streets as social spaces

The following are notes from the plenary presentations and breakout workshops I attended during the third and final day of the Walk21 conference in Toronto, Oct 4 2007.

Issues of universal accessibility, visions and philosophy for streets as public spaces were discussed.

Previously posted notes related to this conference can be found under the category notes from walk21.

 

BREAKOUT SESSION: DON’T LEAVE ME OUT – PROGRESS IN THE UK

Carol Thomas, UK
Shared Space – Safe Space: Meeting the Requirements of Blind and Partially Sighted People in a Shared Space

Shared space (pedestrian priority street – pedestrians and cars share space) is good but shared surface (no curb on the sidewalk) is dangerous for people who are sight impaired. Blind people want and need a curb. It provides a safe area that they can use with a consistent sense of safety.

Even when creating shared space, don’t take away the delineation of vehicle versus pedestrian space – safe zones are still needed.

Jim Walker, The Access Company
Transport for London

/* “Local Accessibility Schemes” was offered as a standards guide addressing key barriers to access and a range of measures and standards. tfl.gov.uk was provided as a reference source, but when I searched that site, then the internet, I couldn’t find it.
*/

Are you designing with people with disabilities or designing for them?
• locomotion
• seeing
• hearing
• reaching, stretching, dexterity
• learning disability

/* jargon alert: “deprivation” is the word they use in describing the data they have collected on where people with disabilities are living and where their need for services is.
*/

The presenter talked about his experience making the Jubilee Walk in London more accessible. The route was established by the queen to commemorate her silver jubilee. It connects major cultural and heritage institutions in London.

One challenge was to create interpretative panels to describe and explain the view from different spots. Many different materials, layouts and textures were tested to find out what would work best for people with any of the above noted disabilities; e.g. brail, engraved or embossed images, etc.

“Walky Talky” is a program to be implemented this year that allows pedestrians to phone a special number that describes the space, tells stories or provides background information about the site or view.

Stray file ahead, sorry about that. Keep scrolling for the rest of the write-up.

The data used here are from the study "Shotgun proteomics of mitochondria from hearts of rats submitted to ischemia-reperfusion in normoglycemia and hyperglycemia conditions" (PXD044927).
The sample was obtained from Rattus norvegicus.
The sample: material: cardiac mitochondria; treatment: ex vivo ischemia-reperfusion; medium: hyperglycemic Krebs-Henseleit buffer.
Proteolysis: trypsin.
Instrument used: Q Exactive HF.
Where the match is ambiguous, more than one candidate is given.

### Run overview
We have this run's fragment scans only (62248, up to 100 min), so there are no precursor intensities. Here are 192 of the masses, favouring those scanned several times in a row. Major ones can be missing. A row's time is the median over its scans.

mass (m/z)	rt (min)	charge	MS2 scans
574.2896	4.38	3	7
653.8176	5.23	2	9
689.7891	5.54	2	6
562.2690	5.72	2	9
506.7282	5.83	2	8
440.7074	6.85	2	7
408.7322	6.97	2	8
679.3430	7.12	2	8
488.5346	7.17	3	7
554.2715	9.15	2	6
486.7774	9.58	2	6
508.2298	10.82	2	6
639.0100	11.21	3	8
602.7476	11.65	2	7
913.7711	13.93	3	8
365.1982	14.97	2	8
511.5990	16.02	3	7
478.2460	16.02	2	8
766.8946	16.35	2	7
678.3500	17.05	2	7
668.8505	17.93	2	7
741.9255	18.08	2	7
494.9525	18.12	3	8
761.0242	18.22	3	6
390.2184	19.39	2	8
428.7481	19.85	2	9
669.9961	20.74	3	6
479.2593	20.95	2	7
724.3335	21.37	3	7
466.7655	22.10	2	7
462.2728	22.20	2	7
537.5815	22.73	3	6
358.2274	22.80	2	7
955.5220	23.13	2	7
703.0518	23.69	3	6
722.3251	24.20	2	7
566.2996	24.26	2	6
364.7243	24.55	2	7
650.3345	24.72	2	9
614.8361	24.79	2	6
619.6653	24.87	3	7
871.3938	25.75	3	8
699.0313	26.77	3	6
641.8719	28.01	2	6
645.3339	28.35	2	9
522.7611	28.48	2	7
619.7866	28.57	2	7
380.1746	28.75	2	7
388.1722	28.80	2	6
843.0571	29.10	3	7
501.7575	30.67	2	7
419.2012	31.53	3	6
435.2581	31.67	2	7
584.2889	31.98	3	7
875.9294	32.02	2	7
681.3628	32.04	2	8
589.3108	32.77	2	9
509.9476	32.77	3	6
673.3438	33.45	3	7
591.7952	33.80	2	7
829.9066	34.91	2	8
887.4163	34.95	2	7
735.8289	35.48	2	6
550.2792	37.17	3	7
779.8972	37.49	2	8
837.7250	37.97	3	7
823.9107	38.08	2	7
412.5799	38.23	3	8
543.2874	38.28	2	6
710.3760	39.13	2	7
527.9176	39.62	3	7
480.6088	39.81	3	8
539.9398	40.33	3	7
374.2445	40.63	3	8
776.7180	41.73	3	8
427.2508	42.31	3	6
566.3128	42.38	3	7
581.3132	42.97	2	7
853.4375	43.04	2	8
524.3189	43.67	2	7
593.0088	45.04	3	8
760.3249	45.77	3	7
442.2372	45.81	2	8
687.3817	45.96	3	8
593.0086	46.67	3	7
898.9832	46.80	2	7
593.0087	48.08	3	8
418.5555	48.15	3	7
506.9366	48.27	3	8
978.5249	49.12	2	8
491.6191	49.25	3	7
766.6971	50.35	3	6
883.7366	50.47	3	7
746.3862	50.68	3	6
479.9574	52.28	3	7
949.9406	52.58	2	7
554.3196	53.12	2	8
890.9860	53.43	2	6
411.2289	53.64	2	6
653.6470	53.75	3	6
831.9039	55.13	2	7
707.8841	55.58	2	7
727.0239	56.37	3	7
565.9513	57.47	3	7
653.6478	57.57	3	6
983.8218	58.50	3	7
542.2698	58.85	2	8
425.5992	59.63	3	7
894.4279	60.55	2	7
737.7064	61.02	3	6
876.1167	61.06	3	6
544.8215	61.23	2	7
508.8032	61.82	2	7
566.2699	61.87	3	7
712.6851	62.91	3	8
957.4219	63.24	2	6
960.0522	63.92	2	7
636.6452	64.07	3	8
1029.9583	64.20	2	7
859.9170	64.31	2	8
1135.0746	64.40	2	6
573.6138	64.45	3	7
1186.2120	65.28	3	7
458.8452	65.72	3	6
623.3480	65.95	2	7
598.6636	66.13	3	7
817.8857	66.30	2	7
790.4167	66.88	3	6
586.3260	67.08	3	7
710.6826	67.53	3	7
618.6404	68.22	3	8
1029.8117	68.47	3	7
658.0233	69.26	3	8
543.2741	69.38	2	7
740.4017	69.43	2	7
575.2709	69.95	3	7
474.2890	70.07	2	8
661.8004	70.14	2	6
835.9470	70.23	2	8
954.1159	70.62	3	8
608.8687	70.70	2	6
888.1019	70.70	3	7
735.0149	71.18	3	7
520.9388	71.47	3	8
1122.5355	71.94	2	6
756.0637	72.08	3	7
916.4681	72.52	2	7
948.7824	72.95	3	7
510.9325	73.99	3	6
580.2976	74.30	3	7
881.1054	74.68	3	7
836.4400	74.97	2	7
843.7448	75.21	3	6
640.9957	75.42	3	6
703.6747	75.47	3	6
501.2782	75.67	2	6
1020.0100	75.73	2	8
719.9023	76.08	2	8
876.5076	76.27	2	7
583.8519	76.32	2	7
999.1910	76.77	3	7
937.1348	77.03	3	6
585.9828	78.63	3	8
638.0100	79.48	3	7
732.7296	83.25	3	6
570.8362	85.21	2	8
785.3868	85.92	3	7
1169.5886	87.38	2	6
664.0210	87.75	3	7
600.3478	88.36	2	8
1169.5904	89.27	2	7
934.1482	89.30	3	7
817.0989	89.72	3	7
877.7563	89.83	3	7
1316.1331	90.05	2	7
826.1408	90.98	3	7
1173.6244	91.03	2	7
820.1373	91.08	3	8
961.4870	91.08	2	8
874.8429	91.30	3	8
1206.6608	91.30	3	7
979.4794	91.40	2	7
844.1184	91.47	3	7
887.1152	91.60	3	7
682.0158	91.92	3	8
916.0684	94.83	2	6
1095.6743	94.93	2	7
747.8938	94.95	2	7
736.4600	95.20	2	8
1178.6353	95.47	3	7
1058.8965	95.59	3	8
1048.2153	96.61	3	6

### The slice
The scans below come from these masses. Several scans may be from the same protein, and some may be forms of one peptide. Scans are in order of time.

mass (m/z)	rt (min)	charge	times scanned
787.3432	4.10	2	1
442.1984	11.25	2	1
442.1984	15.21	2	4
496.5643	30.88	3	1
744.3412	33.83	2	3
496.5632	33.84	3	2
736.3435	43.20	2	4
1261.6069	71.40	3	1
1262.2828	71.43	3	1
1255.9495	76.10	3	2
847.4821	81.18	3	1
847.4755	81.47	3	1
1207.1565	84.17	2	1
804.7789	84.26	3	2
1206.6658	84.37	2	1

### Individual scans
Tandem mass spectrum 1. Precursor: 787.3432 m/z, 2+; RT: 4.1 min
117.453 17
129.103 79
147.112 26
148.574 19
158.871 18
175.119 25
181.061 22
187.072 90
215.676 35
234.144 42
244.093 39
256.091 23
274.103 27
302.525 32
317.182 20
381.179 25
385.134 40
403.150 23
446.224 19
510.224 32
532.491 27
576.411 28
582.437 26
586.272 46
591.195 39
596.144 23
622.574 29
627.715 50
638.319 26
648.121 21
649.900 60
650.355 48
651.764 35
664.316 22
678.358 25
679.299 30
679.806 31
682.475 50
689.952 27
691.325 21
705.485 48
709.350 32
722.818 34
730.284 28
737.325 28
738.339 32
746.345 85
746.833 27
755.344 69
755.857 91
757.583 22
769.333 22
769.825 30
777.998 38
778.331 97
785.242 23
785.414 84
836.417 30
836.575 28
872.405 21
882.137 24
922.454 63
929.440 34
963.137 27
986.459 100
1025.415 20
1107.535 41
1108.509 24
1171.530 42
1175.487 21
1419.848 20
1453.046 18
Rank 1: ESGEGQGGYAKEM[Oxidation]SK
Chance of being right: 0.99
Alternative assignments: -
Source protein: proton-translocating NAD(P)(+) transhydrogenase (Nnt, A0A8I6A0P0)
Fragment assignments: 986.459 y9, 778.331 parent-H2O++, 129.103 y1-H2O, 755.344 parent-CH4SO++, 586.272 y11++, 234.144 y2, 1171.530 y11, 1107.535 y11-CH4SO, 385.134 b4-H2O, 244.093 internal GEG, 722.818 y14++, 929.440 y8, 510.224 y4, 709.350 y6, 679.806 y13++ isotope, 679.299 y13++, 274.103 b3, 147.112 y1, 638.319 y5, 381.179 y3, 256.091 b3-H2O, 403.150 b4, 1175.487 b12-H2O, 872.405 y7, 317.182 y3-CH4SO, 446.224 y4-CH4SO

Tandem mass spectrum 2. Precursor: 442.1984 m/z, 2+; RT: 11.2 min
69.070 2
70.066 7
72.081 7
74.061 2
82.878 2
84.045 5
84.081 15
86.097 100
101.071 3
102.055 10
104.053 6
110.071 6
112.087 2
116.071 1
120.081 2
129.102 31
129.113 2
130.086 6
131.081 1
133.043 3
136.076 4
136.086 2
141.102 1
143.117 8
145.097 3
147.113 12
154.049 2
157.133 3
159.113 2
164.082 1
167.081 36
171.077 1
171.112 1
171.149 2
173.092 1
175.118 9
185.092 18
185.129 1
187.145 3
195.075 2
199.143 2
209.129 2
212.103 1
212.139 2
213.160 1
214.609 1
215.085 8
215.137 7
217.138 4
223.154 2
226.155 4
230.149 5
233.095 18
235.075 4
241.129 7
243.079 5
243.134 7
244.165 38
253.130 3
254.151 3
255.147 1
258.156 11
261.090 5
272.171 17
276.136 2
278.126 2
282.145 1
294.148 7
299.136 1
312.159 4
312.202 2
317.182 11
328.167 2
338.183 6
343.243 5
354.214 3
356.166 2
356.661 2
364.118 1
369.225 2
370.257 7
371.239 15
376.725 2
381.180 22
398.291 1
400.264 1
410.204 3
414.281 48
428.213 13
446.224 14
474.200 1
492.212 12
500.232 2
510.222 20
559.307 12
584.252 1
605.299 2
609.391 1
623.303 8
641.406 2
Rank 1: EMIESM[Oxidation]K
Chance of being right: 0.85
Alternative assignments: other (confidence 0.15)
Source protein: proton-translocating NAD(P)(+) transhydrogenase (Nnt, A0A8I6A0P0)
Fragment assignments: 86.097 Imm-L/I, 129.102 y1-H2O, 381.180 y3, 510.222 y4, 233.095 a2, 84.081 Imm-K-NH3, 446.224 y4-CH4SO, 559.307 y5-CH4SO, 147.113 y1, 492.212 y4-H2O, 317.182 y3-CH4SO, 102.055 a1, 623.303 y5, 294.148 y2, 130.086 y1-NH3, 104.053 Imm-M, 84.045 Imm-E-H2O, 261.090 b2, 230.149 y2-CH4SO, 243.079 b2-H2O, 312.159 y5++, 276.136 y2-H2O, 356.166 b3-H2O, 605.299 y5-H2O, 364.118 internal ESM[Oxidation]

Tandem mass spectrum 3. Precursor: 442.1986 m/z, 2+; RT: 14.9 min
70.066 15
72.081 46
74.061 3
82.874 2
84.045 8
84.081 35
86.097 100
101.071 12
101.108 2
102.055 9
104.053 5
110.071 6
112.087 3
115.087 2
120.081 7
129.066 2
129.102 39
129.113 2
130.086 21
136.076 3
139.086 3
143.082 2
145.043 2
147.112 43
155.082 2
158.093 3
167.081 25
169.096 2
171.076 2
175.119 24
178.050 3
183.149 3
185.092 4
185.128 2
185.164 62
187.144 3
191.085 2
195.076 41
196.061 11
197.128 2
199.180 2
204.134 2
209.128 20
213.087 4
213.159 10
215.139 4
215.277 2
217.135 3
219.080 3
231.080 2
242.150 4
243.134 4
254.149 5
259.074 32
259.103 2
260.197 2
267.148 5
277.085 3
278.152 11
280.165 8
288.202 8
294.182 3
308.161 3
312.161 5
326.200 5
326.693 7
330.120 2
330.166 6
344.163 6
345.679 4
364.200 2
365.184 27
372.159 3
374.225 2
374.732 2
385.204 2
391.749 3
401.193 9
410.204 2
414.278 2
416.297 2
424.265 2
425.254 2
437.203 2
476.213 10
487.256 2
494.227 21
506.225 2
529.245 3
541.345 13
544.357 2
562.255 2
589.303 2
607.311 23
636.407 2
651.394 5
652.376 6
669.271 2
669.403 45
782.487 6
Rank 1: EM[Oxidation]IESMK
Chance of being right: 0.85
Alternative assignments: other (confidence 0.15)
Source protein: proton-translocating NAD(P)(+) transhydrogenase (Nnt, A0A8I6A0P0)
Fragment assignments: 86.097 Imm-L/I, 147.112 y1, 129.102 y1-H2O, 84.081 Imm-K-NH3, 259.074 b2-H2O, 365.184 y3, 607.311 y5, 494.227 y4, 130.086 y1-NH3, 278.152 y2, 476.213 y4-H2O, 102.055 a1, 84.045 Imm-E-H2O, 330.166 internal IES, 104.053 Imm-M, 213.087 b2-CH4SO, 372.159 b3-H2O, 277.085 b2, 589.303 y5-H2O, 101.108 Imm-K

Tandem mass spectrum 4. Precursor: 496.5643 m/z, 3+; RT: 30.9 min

Some reference resources he suggested:
Dogrose-trust.org.uk
tfl.gov.uk/walking
jubileewalkway.com
theaccesscompany.com

 

PLENARY

Pier Giorgio Di Cicco
Phenomenological thoughts on pedestrianism, the body, and the city, and the importance of recovering our geo-physical relationship with the land

Toronto’s poet laureate provided an overview of the whole conference with highlights, common themes and wizened observations. The following phrases were from that speech.

Leave a footprint of delight. Good things start with smiles.

Don’t close the roads, open the streets.

TS Eliot – “a study of anatomy will not teach you how to make a hen lay eggs.”

“Sustainability is about replenishing an ethic of entitlement with an ethic of sufficiency.”

“The enemy is the absence of civic communion.” A city’s reason for being is closeness. “The enemy is the zeitgeist of withdrawal.”

“Anonymity is as toxic to the heart as hydrocarbons are to the environment.”

Create a public forum for encounter. If people take delight in each other, they will leave a footprint of delight.

 

PLENARY: NEXT STEPS TO BUILDING SUCCESSFUL COMMUNITY

Brad Graham, Assistant Deputy Minister, Ontario Ministry of Public Infrastructure Renewal

“Density without design is disaster.”

!! There is an excellent example of engaging youth in community planning in Ontario. A youth design charette was held in developing the Ontario Growth Plan.

Tim Pharaoh, Consultant, Llewellyn Davies Yeang

He recommended looking up Manual for Streets from the dft.gov.uk website. He talked about the need for “context sensitive design.”

Litigation fears are founded and are a good excuse for not being innovative.

Road hierarchies should be scrapped; use social function terminology instead.

Streets should be viewed as social spaces reflecting local distinctiveness, created using quality materials and plantings.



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